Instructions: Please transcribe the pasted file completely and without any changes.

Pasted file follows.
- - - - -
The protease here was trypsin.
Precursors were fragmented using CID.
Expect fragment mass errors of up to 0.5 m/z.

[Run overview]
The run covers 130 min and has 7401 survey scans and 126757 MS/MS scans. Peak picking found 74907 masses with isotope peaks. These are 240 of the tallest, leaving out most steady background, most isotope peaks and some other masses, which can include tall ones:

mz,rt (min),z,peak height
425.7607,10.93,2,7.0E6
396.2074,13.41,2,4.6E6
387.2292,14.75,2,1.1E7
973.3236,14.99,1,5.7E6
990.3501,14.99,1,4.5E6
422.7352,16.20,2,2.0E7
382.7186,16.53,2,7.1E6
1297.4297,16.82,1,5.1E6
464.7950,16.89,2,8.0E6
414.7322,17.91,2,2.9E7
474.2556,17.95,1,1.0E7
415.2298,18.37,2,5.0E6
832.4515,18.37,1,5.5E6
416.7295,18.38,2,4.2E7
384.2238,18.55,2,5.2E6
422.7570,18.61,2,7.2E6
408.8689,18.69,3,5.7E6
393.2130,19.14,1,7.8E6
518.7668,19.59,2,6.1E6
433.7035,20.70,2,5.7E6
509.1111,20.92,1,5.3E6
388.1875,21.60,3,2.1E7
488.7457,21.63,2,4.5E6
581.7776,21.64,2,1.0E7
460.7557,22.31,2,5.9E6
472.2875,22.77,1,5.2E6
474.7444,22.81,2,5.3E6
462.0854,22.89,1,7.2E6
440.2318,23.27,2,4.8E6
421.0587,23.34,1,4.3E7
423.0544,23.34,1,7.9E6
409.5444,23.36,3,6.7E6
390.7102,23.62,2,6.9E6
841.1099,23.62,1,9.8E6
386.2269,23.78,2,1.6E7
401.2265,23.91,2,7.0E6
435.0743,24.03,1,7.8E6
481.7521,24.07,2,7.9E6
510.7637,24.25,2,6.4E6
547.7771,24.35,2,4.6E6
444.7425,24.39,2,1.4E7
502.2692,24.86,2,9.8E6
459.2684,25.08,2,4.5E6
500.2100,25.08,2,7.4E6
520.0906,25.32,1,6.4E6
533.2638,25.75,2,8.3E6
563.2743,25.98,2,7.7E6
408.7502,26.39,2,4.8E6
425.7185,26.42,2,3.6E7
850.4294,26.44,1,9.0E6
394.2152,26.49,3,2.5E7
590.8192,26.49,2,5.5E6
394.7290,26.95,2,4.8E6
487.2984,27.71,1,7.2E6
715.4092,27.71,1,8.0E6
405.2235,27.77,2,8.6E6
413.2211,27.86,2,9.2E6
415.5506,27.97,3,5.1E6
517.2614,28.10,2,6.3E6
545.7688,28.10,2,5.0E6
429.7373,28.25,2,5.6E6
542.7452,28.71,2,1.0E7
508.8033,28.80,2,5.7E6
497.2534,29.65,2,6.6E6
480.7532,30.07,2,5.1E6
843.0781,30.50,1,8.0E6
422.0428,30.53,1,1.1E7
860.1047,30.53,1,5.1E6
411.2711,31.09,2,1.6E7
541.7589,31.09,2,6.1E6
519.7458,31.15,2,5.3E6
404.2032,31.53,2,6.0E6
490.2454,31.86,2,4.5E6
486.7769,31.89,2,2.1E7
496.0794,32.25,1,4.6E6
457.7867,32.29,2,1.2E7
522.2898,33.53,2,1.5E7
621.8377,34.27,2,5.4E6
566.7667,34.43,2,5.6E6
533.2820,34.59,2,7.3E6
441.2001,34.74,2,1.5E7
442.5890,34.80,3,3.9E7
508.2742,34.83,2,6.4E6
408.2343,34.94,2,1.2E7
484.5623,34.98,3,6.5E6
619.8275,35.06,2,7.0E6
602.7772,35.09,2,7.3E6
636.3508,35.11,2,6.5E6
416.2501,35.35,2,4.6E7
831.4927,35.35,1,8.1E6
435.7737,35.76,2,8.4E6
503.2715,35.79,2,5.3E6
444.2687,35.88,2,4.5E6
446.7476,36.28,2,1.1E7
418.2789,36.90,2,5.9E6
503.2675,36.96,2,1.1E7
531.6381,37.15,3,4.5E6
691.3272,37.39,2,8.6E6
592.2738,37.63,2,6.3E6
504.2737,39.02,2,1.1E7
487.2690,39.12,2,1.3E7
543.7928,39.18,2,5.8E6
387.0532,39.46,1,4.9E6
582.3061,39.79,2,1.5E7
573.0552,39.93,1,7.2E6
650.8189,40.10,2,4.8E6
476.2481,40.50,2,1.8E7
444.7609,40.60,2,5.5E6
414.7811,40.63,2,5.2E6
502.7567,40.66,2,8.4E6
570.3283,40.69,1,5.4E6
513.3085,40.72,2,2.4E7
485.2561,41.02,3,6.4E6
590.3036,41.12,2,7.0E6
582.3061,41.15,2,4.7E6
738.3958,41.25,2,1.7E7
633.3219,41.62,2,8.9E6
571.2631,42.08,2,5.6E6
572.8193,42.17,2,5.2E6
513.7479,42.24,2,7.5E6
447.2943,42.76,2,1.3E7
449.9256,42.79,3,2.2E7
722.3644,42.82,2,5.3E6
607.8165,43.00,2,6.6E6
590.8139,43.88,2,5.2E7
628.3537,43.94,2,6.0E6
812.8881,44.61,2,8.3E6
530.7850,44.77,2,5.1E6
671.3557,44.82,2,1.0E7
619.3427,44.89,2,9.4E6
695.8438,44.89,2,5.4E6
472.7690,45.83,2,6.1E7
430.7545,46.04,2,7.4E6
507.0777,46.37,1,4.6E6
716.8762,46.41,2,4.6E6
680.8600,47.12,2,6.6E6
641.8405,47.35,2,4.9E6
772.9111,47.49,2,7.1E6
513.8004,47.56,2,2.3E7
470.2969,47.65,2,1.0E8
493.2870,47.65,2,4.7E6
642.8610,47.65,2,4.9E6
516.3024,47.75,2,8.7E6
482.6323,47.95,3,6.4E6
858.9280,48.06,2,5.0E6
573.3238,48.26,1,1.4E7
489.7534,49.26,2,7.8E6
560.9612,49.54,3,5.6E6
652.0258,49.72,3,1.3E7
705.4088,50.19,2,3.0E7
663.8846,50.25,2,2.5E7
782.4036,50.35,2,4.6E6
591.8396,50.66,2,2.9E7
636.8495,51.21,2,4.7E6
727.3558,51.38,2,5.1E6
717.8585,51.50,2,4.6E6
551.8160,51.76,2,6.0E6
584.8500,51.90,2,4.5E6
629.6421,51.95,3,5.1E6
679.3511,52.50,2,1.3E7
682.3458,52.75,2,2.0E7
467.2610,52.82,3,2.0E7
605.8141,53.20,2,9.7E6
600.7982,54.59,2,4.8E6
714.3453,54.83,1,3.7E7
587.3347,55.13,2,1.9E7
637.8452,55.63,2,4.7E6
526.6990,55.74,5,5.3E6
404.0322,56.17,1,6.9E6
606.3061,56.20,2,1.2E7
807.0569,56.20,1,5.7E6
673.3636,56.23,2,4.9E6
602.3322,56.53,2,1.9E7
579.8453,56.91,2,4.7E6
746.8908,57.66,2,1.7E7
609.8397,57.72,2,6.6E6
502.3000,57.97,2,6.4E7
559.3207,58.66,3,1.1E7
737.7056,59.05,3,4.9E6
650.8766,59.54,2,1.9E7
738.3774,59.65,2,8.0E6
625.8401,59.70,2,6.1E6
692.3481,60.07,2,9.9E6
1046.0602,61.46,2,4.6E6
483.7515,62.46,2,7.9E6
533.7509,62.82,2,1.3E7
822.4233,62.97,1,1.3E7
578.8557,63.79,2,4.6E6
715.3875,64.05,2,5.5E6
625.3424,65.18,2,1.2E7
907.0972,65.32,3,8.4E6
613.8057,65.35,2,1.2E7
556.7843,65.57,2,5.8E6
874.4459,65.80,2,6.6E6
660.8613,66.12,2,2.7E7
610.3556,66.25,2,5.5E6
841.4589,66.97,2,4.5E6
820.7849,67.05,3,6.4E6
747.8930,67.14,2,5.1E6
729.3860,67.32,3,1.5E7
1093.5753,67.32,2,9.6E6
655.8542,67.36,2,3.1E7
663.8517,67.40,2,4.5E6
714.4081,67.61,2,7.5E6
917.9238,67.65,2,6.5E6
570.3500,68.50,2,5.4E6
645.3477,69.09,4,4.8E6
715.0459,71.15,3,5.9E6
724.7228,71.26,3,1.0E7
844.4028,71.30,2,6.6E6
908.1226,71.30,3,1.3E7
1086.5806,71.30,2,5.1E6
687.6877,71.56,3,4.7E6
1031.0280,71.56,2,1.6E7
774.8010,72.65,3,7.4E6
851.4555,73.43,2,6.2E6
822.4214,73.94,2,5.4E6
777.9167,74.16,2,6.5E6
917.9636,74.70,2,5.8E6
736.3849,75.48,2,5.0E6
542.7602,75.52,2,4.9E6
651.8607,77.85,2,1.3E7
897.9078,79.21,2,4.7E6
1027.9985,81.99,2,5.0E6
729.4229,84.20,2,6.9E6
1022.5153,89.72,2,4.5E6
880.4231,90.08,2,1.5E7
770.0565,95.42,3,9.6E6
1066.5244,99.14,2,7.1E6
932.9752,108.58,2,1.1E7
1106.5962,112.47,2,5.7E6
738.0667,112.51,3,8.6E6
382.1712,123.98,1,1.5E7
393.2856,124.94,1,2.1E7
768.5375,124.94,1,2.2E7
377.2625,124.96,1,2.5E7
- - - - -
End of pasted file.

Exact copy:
The protease here was trypsin.
Precursors were fragmented using CID.
Expect fragment mass errors of up to 0.5 m/z.

[Run overview]
The run covers 130 min and has 7401 survey scans and 126757 MS/MS scans. Peak picking found 74907 masses with isotope peaks. These are 240 of the tallest, leaving out most steady background, most isotope peaks and some other masses, which can include tall ones:

mz,rt (min),z,peak height
425.7607,10.93,2,7.0E6
396.2074,13.41,2,4.6E6
387.2292,14.75,2,1.1E7
973.3236,14.99,1,5.7E6
990.3501,14.99,1,4.5E6
422.7352,16.20,2,2.0E7
382.7186,16.53,2,7.1E6
1297.4297,16.82,1,5.1E6
464.7950,16.89,2,8.0E6
414.7322,17.91,2,2.9E7
474.2556,17.95,1,1.0E7
415.2298,18.37,2,5.0E6
832.4515,18.37,1,5.5E6
416.7295,18.38,2,4.2E7
384.2238,18.55,2,5.2E6
422.7570,18.61,2,7.2E6
408.8689,18.69,3,5.7E6
393.2130,19.14,1,7.8E6
518.7668,19.59,2,6.1E6
433.7035,20.70,2,5.7E6
509.1111,20.92,1,5.3E6
388.1875,21.60,3,2.1E7
488.7457,21.63,2,4.5E6
581.7776,21.64,2,1.0E7
460.7557,22.31,2,5.9E6
472.2875,22.77,1,5.2E6
474.7444,22.81,2,5.3E6
462.0854,22.89,1,7.2E6
440.2318,23.27,2,4.8E6
421.0587,23.34,1,4.3E7
423.0544,23.34,1,7.9E6
409.5444,23.36,3,6.7E6
390.7102,23.62,2,6.9E6
841.1099,23.62,1,9.8E6
386.2269,23.78,2,1.6E7
401.2265,23.91,2,7.0E6
435.0743,24.03,1,7.8E6
481.7521,24.07,2,7.9E6
510.7637,24.25,2,6.4E6
547.7771,24.35,2,4.6E6
444.7425,24.39,2,1.4E7
502.2692,24.86,2,9.8E6
459.2684,25.08,2,4.5E6
500.2100,25.08,2,7.4E6
520.0906,25.32,1,6.4E6
533.2638,25.75,2,8.3E6
563.2743,25.98,2,7.7E6
408.7502,26.39,2,4.8E6
425.7185,26.42,2,3.6E7
850.4294,26.44,1,9.0E6
394.2152,26.49,3,2.5E7
590.8192,26.49,2,5.5E6
394.7290,26.95,2,4.8E6
487.2984,27.71,1,7.2E6
715.4092,27.71,1,8.0E6
405.2235,27.77,2,8.6E6
413.2211,27.86,2,9.2E6
415.5506,27.97,3,5.1E6
517.2614,28.10,2,6.3E6
545.7688,28.10,2,5.0E6
429.7373,28.25,2,5.6E6
542.7452,28.71,2,1.0E7
508.8033,28.80,2,5.7E6
497.2534,29.65,2,6.6E6
480.7532,30.07,2,5.1E6
843.0781,30.50,1,8.0E6
422.0428,30.53,1,1.1E7
860.1047,30.53,1,5.1E6
411.2711,31.09,2,1.6E7
541.7589,31.09,2,6.1E6
519.7458,31.15,2,5.3E6
404.2032,31.53,2,6.0E6
490.2454,31.86,2,4.5E6
486.7769,31.89,2,2.1E7
496.0794,32.25,1,4.6E6
457.7867,32.29,2,1.2E7
522.2898,33.53,2,1.5E7
621.8377,34.27,2,5.4E6
566.7667,34.43,2,5.6E6
533.2820,34.59,2,7.3E6
441.2001,34.74,2,1.5E7
442.5890,34.80,3,3.9E7
508.2742,34.83,2,6.4E6
408.2343,34.94,2,1.2E7
484.5623,34.98,3,6.5E6
619.8275,35.06,2,7.0E6
602.7772,35.09,2,7.3E6
636.3508,35.11,2,6.5E6
416.2501,35.35,2,4.6E7
831.4927,35.35,1,8.1E6
435.7737,35.76,2,8.4E6
503.2715,35.79,2,5.3E6
444.2687,35.88,2,4.5E6
446.7476,36.28,2,1.1E7
418.2789,36.90,2,5.9E6
503.2675,36.96,2,1.1E7
531.6381,37.15,3,4.5E6
691.3272,37.39,2,8.6E6
592.2738,37.63,2,6.3E6
504.2737,39.02,2,1.1E7
487.2690,39.12,2,1.3E7
543.7928,39.18,2,5.8E6
387.0532,39.46,1,4.9E6
582.3061,39.79,2,1.5E7
573.0552,39.93,1,7.2E6
650.8189,40.10,2,4.8E6
476.2481,40.50,2,1.8E7
444.7609,40.60,2,5.5E6
414.7811,40.63,2,5.2E6
502.7567,40.66,2,8.4E6
570.3283,40.69,1,5.4E6
513.3085,40.72,2,2.4E7
485.2561,41.02,3,6.4E6
590.3036,41.12,2,7.0E6
582.3061,41.15,2,4.7E6
738.3958,41.25,2,1.7E7
633.3219,41.62,2,8.9E6
571.2631,42.08,2,5.6E6
572.8193,42.17,2,5.2E6
513.7479,42.24,2,7.5E6
447.2943,42.76,2,1.3E7
449.9256,42.79,3,2.2E7
722.3644,42.82,2,5.3E6
607.8165,43.00,2,6.6E6
590.8139,43.88,2,5.2E7
628.3537,43.94,2,6.0E6
812.8881,44.61,2,8.3E6
530.7850,44.77,2,5.1E6
671.3557,44.82,2,1.0E7
619.3427,44.89,2,9.4E6
695.8438,44.89,2,5.4E6
472.7690,45.83,2,6.1E7
430.7545,46.04,2,7.4E6
507.0777,46.37,1,4.6E6
716.8762,46.41,2,4.6E6
680.8600,47.12,2,6.6E6
641.8405,47.35,2,4.9E6
772.9111,47.49,2,7.1E6
513.8004,47.56,2,2.3E7
470.2969,47.65,2,1.0E8
493.2870,47.65,2,4.7E6
642.8610,47.65,2,4.9E6
516.3024,47.75,2,8.7E6
482.6323,47.95,3,6.4E6
858.9280,48.06,2,5.0E6
573.3238,48.26,1,1.4E7
489.7534,49.26,2,7.8E6
560.9612,49.54,3,5.6E6
652.0258,49.72,3,1.3E7
705.4088,50.19,2,3.0E7
663.8846,50.25,2,2.5E7
782.4036,50.35,2,4.6E6
591.8396,50.66,2,2.9E7
636.8495,51.21,2,4.7E6
727.3558,51.38,2,5.1E6
717.8585,51.50,2,4.6E6
551.8160,51.76,2,6.0E6
584.8500,51.90,2,4.5E6
629.6421,51.95,3,5.1E6
679.3511,52.50,2,1.3E7
682.3458,52.75,2,2.0E7
467.2610,52.82,3,2.0E7
605.8141,53.20,2,9.7E6
600.7982,54.59,2,4.8E6
714.3453,54.83,1,3.7E7
587.3347,55.13,2,1.9E7
637.8452,55.63,2,4.7E6
526.6990,55.74,5,5.3E6
404.0322,56.17,1,6.9E6
606.3061,56.20,2,1.2E7
807.0569,56.20,1,5.7E6
673.3636,56.23,2,4.9E6
602.3322,56.53,2,1.9E7
579.8453,56.91,2,4.7E6
746.8908,57.66,2,1.7E7
609.8397,57.72,2,6.6E6
502.3000,57.97,2,6.4E7
559.3207,58.66,3,1.1E7
737.7056,59.05,3,4.9E6
650.8766,59.54,2,1.9E7
738.3774,59.65,2,8.0E6
625.8401,59.70,2,6.1E6
692.3481,60.07,2,9.9E6
1046.0602,61.46,2,4.6E6
483.7515,62.46,2,7.9E6
533.7509,62.82,2,1.3E7
822.4233,62.97,1,1.3E7
578.8557,63.79,2,4.6E6
715.3875,64.05,2,5.5E6
625.3424,65.18,2,1.2E7
907.0972,65.32,3,8.4E6
613.8057,65.35,2,1.2E7
556.7843,65.57,2,5.8E6
874.4459,65.80,2,6.6E6
660.8613,66.12,2,2.7E7
610.3556,66.25,2,5.5E6
841.4589,66.97,2,4.5E6
820.7849,67.05,3,6.4E6
747.8930,67.14,2,5.1E6
729.3860,67.32,3,1.5E7
1093.5753,67.32,2,9.6E6
655.8542,67.36,2,3.1E7
663.8517,67.40,2,4.5E6
714.4081,67.61,2,7.5E6
917.9238,67.65,2,6.5E6
570.3500,68.50,2,5.4E6
645.3477,69.09,4,4.8E6
715.0459,71.15,3,5.9E6
724.7228,71.26,3,1.0E7
844.4028,71.30,2,6.6E6
908.1226,71.30,3,1.3E7
1086.5806,71.30,2,5.1E6
687.6877,71.56,3,4.7E6
1031.0280,71.56,2,1.6E7
774.8010,72.65,3,7.4E6
851.4555,73.43,2,6.2E6
822.4214,73.94,2,5.4E6
777.9167,74.16,2,6.5E6
917.9636,74.70,2,5.8E6
736.3849,75.48,2,5.0E6
542.7602,75.52,2,4.9E6
651.8607,77.85,2,1.3E7
897.9078,79.21,2,4.7E6
1027.9985,81.99,2,5.0E6
729.4229,84.20,2,6.9E6
1022.5153,89.72,2,4.5E6
880.4231,90.08,2,1.5E7
770.0565,95.42,3,9.6E6
1066.5244,99.14,2,7.1E6
932.9752,108.58,2,1.1E7
1106.5962,112.47,2,5.7E6
738.0667,112.51,3,8.6E6
382.1712,123.98,1,1.5E7
393.2856,124.94,1,2.1E7
768.5375,124.94,1,2.2E7
377.2625,124.96,1,2.5E7